Why we run the screening programmes
Screening programmes detect early signs of disease and provide a reliable method of referral for diagnostic testing and further treatment.
Screening in itself is not indicative of the presence of disease. In order for a screening programme to be considered for national designation, it must be acceptably accurate and designed to test for a disease where earlier detection and intervention would be of benefit to the patient.
We work with boards to coordinate and commission elements of Scotland’s eight national population screening programmes:
- abdominal aortic aneurysm (AAA) screening
- bowel screening
- breast screening
- cervical screening
- diabetic retinopathy screening
- newborn blood spot screening
- pregnancy screening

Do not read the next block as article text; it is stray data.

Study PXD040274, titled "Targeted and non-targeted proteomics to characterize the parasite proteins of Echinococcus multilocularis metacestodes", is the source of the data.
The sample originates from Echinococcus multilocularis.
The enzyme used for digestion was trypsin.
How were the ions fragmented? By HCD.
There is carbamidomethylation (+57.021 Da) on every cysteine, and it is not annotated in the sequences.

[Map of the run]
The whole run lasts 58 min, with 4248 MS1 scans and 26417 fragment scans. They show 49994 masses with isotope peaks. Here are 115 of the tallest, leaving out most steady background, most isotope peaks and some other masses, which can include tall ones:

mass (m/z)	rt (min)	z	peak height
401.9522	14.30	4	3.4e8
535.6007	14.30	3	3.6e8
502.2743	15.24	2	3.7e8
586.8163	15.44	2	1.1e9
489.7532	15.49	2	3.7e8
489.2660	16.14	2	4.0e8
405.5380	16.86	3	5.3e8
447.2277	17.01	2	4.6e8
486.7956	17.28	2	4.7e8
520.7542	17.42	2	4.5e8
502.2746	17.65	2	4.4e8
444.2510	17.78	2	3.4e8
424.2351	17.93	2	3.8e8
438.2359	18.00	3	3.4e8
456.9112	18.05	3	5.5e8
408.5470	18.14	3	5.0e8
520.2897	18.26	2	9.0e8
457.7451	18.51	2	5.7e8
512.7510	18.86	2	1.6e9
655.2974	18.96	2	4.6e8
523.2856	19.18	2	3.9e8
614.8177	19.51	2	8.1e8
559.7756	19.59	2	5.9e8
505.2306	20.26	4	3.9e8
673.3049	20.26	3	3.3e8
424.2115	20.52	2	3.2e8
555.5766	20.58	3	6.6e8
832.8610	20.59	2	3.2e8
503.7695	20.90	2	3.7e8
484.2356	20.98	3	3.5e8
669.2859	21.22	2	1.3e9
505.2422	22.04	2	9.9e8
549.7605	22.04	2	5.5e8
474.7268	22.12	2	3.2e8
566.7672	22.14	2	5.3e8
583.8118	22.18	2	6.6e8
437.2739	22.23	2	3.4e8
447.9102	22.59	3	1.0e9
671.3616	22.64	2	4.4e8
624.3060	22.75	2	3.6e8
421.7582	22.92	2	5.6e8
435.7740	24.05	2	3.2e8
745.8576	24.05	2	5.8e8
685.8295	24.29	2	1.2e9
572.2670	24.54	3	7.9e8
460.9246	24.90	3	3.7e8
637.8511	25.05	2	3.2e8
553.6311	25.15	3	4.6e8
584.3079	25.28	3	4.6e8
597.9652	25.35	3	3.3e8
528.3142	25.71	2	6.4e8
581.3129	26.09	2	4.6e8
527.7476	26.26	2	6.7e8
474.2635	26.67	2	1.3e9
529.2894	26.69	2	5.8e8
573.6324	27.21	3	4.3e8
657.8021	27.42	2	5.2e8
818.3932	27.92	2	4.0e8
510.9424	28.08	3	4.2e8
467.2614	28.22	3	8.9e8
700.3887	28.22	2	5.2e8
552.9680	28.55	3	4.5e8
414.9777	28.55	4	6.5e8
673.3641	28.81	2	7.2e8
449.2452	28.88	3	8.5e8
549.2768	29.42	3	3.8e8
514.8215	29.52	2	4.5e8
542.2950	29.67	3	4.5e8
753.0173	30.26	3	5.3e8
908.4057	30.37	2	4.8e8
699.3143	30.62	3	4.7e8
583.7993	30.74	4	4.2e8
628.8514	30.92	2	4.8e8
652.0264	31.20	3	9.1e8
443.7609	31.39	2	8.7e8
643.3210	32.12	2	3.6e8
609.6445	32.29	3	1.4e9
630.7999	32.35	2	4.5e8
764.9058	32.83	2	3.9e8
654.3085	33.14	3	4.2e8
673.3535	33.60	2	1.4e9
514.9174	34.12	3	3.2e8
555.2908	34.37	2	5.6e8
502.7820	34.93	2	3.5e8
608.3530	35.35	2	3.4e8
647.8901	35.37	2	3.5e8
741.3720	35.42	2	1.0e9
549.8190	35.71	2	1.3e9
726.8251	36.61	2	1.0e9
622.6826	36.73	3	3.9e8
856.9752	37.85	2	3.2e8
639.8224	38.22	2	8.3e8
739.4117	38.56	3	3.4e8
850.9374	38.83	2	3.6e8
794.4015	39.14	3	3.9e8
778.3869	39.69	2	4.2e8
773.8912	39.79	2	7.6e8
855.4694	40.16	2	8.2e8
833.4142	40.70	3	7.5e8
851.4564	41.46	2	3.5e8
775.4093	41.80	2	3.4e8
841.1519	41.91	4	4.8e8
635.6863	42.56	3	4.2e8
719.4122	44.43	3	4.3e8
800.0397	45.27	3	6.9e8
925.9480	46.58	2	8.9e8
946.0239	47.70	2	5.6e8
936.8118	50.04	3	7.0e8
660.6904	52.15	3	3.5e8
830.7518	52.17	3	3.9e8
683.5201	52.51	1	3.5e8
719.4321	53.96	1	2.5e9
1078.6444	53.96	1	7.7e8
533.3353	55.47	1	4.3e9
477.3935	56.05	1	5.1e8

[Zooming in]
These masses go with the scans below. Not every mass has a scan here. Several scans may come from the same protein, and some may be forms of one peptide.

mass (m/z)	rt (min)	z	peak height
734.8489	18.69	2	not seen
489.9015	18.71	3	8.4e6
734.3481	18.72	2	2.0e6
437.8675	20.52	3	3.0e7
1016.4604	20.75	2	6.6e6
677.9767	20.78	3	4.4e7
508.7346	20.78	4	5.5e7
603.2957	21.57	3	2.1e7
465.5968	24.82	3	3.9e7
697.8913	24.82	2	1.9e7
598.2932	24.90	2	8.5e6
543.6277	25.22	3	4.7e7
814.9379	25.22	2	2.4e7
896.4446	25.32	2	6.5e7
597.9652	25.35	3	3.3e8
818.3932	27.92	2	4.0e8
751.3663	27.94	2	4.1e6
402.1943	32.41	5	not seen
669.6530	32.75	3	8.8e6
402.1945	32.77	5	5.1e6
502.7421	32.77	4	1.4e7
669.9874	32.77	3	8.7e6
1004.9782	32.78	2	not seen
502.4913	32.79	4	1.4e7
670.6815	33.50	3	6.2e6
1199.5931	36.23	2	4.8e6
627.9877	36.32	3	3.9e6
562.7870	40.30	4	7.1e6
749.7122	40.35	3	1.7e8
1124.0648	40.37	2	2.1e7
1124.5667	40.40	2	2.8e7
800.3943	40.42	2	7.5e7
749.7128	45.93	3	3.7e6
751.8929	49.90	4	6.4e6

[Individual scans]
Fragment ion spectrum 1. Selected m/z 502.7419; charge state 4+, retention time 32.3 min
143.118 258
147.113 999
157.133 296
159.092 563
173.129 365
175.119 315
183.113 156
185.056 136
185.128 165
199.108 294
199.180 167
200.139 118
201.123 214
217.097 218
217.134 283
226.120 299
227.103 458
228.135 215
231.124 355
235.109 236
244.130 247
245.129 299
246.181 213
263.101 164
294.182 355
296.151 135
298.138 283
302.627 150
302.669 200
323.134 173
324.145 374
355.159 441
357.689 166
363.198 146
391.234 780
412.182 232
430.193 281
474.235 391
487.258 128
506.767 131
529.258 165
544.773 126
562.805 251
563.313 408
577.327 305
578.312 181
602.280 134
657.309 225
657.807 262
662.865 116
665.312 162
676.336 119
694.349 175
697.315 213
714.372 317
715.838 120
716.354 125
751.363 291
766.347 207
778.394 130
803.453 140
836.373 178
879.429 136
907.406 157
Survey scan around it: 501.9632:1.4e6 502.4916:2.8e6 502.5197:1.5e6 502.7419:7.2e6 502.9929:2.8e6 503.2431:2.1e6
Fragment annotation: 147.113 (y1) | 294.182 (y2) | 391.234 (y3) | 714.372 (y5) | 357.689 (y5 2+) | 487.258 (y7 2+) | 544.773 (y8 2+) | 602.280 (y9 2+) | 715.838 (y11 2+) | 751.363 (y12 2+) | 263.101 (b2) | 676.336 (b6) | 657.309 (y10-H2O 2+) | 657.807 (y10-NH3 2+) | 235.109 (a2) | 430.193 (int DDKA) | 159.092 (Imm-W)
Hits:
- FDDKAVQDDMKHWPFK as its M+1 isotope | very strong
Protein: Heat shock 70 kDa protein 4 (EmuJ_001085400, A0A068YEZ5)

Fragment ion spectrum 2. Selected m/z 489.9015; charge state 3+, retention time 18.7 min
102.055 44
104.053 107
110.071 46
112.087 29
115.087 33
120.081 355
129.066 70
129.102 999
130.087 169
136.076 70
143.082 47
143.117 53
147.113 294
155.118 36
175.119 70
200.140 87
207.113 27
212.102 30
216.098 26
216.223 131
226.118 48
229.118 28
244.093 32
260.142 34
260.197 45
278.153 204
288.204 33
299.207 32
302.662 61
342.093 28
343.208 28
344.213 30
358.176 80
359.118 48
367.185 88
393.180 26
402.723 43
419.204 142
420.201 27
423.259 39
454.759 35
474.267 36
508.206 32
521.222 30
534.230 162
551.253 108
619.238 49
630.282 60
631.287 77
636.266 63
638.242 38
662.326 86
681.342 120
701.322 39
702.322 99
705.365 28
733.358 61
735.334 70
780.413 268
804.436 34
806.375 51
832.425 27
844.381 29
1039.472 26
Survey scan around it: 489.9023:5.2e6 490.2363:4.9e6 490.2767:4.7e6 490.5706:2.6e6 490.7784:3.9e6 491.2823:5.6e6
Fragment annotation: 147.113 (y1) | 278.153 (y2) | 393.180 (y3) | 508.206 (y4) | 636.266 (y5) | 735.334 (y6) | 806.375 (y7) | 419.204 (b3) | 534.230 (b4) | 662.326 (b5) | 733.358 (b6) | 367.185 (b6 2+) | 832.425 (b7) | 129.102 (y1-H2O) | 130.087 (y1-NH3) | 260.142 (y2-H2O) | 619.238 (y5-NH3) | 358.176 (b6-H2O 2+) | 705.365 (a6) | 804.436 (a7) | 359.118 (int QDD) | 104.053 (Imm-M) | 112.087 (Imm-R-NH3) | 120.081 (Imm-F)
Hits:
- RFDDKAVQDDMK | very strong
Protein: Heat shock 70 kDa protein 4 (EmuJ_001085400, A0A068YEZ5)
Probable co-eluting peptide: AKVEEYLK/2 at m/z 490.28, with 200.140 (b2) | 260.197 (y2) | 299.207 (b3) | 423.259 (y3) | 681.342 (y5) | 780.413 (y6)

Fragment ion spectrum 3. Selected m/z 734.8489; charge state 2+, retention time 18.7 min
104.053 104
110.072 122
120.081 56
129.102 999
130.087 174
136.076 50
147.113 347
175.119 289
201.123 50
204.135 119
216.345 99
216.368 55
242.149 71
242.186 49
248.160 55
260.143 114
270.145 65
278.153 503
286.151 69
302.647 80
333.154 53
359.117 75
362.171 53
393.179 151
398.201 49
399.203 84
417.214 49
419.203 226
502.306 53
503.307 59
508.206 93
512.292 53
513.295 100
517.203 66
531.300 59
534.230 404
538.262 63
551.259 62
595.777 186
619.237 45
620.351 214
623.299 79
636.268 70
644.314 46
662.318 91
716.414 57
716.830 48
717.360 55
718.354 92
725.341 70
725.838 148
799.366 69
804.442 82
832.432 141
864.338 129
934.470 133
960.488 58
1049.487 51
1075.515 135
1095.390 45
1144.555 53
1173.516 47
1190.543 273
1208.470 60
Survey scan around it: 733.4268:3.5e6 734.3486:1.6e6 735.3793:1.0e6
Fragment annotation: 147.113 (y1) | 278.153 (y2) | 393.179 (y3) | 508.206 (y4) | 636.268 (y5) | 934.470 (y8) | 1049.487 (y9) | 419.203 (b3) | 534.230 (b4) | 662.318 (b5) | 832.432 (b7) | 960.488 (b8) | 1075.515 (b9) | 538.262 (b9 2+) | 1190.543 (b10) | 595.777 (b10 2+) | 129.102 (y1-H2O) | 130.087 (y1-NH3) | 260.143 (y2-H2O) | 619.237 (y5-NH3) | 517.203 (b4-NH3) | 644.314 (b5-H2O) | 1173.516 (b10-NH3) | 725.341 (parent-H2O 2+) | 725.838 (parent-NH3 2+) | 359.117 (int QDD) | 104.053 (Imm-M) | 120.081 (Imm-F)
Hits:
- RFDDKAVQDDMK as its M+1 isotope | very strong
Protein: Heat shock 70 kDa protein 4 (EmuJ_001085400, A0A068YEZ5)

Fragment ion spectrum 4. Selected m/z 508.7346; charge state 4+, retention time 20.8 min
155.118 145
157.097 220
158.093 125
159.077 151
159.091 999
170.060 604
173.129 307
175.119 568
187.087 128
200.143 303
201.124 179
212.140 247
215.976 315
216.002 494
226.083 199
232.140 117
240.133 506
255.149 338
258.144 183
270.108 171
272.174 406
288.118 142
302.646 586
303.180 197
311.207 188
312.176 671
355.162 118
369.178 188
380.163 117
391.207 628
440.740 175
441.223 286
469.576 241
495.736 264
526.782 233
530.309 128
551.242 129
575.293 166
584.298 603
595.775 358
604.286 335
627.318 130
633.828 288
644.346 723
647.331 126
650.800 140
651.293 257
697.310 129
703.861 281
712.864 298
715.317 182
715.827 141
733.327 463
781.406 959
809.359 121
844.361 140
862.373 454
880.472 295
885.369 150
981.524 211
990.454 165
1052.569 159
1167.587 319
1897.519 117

- universal newborn hearing screening
Coordination means we bring together the people who commission screening, including:
- NHSS boards
- public health experts
- programme clinicians
- managers and staff
- IT and communication experts
Alongside others, they connect to discuss and agree protocols and pathways. As the programme helps to continuously improve services, good risk and adverse event management are also taken into account.
We also commission:
- some elements of each of the breast and bowel screening programmes
- the laboratories for cervical screening
- the pregnancy and newborn bloodspot screening programmes
Screening policy is set by the Scottish Government Health Directorates on the advice of the UK National Screening Committee.
Find out more about each programme by following the links above.
Participants can find more information on the NHS inform website.